2. “But they won’t (necessarily) result in higher sales dollars.”

        To which I could also easily say, they could very well could result in higher sales dollars. It’s all theory at this point. However, there is evidence to back my theory up. You haven’t provided me with any evidence to back yours up, however. Also, you are forgetting the potential revenue streams of DLC, which could easily make up for the loss in initial sales.

        Anything is possible.

      3. Why doesn’t the faltering movie industry simply slash the movie ticket prices by half then to get higher sales?

        Why doesn’t GM simply slash the prices of their cars in half to increase their sales and dig themselves out of the hole?

        Why? Because it’s an oversimplified solution that doesn’t work in reality because it ignores numerous other economic considerations.

      4. You are comparing vastly different industries, which also makes no sense in real-world application.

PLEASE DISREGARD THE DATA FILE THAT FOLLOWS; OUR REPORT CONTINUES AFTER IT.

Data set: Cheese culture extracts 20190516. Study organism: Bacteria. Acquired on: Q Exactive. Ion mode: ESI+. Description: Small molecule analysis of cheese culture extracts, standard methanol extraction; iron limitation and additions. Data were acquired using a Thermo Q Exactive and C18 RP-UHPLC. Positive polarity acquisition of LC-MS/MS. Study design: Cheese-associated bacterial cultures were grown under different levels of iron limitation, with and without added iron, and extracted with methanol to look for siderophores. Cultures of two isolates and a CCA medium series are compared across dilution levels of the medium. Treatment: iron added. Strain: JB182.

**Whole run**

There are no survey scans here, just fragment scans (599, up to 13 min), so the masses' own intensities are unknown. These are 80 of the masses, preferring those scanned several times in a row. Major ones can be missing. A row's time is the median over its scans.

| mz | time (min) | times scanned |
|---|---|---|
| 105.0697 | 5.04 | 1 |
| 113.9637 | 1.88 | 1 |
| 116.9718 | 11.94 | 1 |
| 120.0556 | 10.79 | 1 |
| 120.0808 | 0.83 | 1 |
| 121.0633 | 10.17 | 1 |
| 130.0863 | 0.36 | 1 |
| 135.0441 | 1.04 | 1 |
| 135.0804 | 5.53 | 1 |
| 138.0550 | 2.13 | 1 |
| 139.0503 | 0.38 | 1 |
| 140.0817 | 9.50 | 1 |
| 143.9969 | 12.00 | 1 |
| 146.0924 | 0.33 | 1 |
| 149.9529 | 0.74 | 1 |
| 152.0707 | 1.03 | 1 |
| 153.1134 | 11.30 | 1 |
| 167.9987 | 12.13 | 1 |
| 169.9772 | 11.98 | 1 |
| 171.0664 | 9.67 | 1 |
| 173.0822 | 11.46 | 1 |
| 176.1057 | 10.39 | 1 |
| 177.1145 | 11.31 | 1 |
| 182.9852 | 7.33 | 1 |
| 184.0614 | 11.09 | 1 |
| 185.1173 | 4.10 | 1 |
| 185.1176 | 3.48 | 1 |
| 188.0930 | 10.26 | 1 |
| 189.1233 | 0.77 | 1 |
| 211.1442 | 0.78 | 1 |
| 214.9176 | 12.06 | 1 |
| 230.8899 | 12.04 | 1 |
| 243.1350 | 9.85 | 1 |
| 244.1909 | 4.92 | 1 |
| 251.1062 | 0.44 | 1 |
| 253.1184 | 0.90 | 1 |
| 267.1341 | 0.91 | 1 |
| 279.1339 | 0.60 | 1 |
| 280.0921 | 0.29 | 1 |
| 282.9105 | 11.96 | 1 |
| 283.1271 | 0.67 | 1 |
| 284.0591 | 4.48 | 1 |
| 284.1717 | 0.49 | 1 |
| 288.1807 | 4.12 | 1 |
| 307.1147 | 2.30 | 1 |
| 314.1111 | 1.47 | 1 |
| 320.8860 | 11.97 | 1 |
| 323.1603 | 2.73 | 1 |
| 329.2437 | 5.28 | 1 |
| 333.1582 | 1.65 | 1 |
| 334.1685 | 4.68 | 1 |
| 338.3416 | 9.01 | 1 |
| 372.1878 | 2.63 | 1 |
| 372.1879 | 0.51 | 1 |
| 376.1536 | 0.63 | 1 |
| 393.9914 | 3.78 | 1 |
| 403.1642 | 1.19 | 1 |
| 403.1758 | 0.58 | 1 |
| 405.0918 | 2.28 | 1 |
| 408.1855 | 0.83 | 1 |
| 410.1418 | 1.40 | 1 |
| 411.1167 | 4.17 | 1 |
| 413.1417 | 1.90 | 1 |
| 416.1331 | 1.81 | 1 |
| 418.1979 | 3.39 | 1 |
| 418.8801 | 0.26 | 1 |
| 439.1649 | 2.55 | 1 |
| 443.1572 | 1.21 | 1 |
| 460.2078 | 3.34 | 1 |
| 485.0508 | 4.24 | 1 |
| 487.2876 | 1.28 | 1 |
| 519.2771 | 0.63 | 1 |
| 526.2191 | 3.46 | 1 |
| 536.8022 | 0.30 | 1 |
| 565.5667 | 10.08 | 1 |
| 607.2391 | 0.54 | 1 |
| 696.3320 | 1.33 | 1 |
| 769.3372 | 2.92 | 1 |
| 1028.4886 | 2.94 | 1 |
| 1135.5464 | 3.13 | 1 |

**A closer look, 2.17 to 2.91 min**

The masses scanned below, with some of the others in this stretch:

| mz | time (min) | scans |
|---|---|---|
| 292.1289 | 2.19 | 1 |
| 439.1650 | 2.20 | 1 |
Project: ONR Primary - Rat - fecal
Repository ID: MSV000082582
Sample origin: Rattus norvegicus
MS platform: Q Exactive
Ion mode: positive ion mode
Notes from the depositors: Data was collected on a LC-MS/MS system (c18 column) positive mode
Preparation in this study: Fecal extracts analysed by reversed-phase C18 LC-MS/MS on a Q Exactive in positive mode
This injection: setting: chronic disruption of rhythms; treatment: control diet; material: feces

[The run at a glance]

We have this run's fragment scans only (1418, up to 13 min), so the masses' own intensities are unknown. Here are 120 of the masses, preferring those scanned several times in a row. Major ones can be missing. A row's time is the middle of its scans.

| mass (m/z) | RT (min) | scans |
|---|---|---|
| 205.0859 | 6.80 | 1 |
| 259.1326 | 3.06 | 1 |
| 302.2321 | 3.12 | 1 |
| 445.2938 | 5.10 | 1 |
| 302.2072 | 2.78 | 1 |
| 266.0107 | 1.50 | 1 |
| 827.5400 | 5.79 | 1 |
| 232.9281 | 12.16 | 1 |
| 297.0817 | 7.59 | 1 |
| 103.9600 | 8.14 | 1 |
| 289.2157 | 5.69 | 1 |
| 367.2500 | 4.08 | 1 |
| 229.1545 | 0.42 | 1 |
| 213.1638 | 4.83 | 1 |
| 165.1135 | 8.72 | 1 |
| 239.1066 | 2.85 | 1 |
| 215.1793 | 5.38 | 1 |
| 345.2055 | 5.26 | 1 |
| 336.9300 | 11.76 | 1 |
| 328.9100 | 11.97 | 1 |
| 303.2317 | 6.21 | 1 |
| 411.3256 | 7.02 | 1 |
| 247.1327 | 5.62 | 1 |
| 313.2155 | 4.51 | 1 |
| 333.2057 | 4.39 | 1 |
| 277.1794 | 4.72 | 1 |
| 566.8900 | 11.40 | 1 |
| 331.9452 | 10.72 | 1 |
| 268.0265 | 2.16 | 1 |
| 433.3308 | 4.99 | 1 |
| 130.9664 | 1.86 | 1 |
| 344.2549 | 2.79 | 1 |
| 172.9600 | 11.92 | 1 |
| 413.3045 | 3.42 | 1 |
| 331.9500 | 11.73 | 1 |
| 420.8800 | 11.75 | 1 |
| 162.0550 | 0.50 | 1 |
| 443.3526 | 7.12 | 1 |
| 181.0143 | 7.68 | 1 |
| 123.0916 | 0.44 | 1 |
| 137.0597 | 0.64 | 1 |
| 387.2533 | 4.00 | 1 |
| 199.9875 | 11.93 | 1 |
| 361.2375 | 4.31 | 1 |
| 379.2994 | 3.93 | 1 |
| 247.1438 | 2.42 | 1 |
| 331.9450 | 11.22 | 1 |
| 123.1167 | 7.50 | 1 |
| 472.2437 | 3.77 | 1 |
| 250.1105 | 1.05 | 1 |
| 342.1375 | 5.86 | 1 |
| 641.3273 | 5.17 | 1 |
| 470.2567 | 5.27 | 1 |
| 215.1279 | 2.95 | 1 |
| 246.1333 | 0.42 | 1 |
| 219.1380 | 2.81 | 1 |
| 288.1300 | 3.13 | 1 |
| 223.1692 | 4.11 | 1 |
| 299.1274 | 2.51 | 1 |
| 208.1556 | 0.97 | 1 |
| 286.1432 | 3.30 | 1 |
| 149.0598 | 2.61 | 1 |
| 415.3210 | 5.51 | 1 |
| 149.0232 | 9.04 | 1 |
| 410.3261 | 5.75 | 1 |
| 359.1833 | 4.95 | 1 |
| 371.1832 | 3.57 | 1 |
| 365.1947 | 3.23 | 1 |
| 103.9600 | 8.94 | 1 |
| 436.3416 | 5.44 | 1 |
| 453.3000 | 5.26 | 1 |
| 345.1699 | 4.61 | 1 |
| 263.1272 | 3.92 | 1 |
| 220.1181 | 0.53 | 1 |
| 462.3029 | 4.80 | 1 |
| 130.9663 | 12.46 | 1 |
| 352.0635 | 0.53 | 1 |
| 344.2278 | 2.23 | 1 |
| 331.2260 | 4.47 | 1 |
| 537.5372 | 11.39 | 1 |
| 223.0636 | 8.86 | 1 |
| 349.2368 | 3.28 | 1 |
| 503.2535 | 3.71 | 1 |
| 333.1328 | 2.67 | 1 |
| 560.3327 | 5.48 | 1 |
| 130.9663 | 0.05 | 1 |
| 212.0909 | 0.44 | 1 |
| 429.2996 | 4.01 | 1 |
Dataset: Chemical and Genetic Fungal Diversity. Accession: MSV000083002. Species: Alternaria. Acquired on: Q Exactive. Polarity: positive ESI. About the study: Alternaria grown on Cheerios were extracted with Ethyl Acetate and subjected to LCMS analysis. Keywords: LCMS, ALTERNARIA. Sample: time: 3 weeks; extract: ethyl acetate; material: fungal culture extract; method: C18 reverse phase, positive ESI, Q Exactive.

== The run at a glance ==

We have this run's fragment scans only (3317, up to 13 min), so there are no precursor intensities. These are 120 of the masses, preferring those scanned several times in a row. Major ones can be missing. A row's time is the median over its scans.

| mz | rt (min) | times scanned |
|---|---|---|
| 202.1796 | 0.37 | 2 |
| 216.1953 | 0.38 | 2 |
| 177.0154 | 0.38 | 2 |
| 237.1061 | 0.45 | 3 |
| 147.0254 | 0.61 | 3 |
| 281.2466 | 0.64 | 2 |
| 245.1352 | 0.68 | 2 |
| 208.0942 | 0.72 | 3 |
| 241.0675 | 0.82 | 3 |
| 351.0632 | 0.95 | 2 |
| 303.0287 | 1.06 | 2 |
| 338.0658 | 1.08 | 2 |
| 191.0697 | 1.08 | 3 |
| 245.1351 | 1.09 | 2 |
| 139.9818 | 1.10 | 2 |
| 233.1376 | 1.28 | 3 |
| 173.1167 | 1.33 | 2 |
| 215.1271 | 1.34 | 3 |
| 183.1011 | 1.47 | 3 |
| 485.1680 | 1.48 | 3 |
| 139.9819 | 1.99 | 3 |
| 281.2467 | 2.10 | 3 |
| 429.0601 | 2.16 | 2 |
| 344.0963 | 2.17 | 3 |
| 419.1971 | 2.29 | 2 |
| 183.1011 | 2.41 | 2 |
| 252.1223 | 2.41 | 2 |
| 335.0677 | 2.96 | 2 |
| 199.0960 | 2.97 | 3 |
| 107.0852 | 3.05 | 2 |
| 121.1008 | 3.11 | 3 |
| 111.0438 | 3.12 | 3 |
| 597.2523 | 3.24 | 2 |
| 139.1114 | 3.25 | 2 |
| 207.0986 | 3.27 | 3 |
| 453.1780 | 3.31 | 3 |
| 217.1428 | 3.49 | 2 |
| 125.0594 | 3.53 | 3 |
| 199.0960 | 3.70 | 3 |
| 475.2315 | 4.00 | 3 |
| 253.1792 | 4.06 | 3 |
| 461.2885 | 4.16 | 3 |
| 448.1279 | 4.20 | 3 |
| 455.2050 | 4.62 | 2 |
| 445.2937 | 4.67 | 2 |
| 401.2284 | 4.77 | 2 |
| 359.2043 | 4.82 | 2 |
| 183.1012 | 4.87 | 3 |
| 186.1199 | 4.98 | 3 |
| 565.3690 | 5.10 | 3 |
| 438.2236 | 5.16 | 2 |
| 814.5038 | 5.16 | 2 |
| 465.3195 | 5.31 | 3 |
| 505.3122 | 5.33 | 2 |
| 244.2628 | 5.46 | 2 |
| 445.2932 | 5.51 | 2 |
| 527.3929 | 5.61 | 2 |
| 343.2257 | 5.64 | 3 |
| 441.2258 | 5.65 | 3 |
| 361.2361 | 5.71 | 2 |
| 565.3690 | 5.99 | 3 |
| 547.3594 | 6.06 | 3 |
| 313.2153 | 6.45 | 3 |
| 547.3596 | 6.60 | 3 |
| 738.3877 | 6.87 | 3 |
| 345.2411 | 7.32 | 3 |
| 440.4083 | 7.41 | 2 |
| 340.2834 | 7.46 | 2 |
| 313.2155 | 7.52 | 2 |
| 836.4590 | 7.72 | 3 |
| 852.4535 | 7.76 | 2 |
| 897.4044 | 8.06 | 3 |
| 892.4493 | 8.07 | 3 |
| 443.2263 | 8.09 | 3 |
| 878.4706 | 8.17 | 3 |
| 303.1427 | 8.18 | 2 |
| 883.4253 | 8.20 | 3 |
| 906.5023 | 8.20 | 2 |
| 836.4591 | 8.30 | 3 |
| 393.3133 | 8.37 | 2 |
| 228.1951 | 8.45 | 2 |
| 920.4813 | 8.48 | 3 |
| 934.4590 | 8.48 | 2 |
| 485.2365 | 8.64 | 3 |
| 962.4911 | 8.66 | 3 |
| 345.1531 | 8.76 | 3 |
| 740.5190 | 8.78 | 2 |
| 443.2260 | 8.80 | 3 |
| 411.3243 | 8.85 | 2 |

With a movie, you buy a ticket, you watch the movie, and the transaction is done.

        With a car, you buy the car, you drive the car, and the transaction is done (except when you have to pay the dealers to fix it for you. Ouch).

        With a game, you buy the game, you play the game, and you are presented with more opportunities to spend your cash. Many more opportunities. This comes in the form of DLC. This is, quite possibly, the future of the game industry. And I will be writing about that in the future, with insights from those who work in the industry as well.

      5. Well that just goes to show you are a just out to prove anyone wrong with this little web rant. Video Games and Movies fall into the same industry as it is a form of entertainment and if you buy a movie you’re not done, you can watch it over and over again just like you can play a video game over and over.

        I like how you use the oldest analogy in the book and compare this issue to a car. Its not like you cant go back to the dealer and buy rims, tires, oil changes and other accessories…. ooh wait you can.

        I guess you think that some how you are going to change the world wishing that some game company will read this and be like

        “You know maybe Jame Mowery is right we do charge way too much for our games, lets lower prices of out video games because he posted a rant on the Internet.”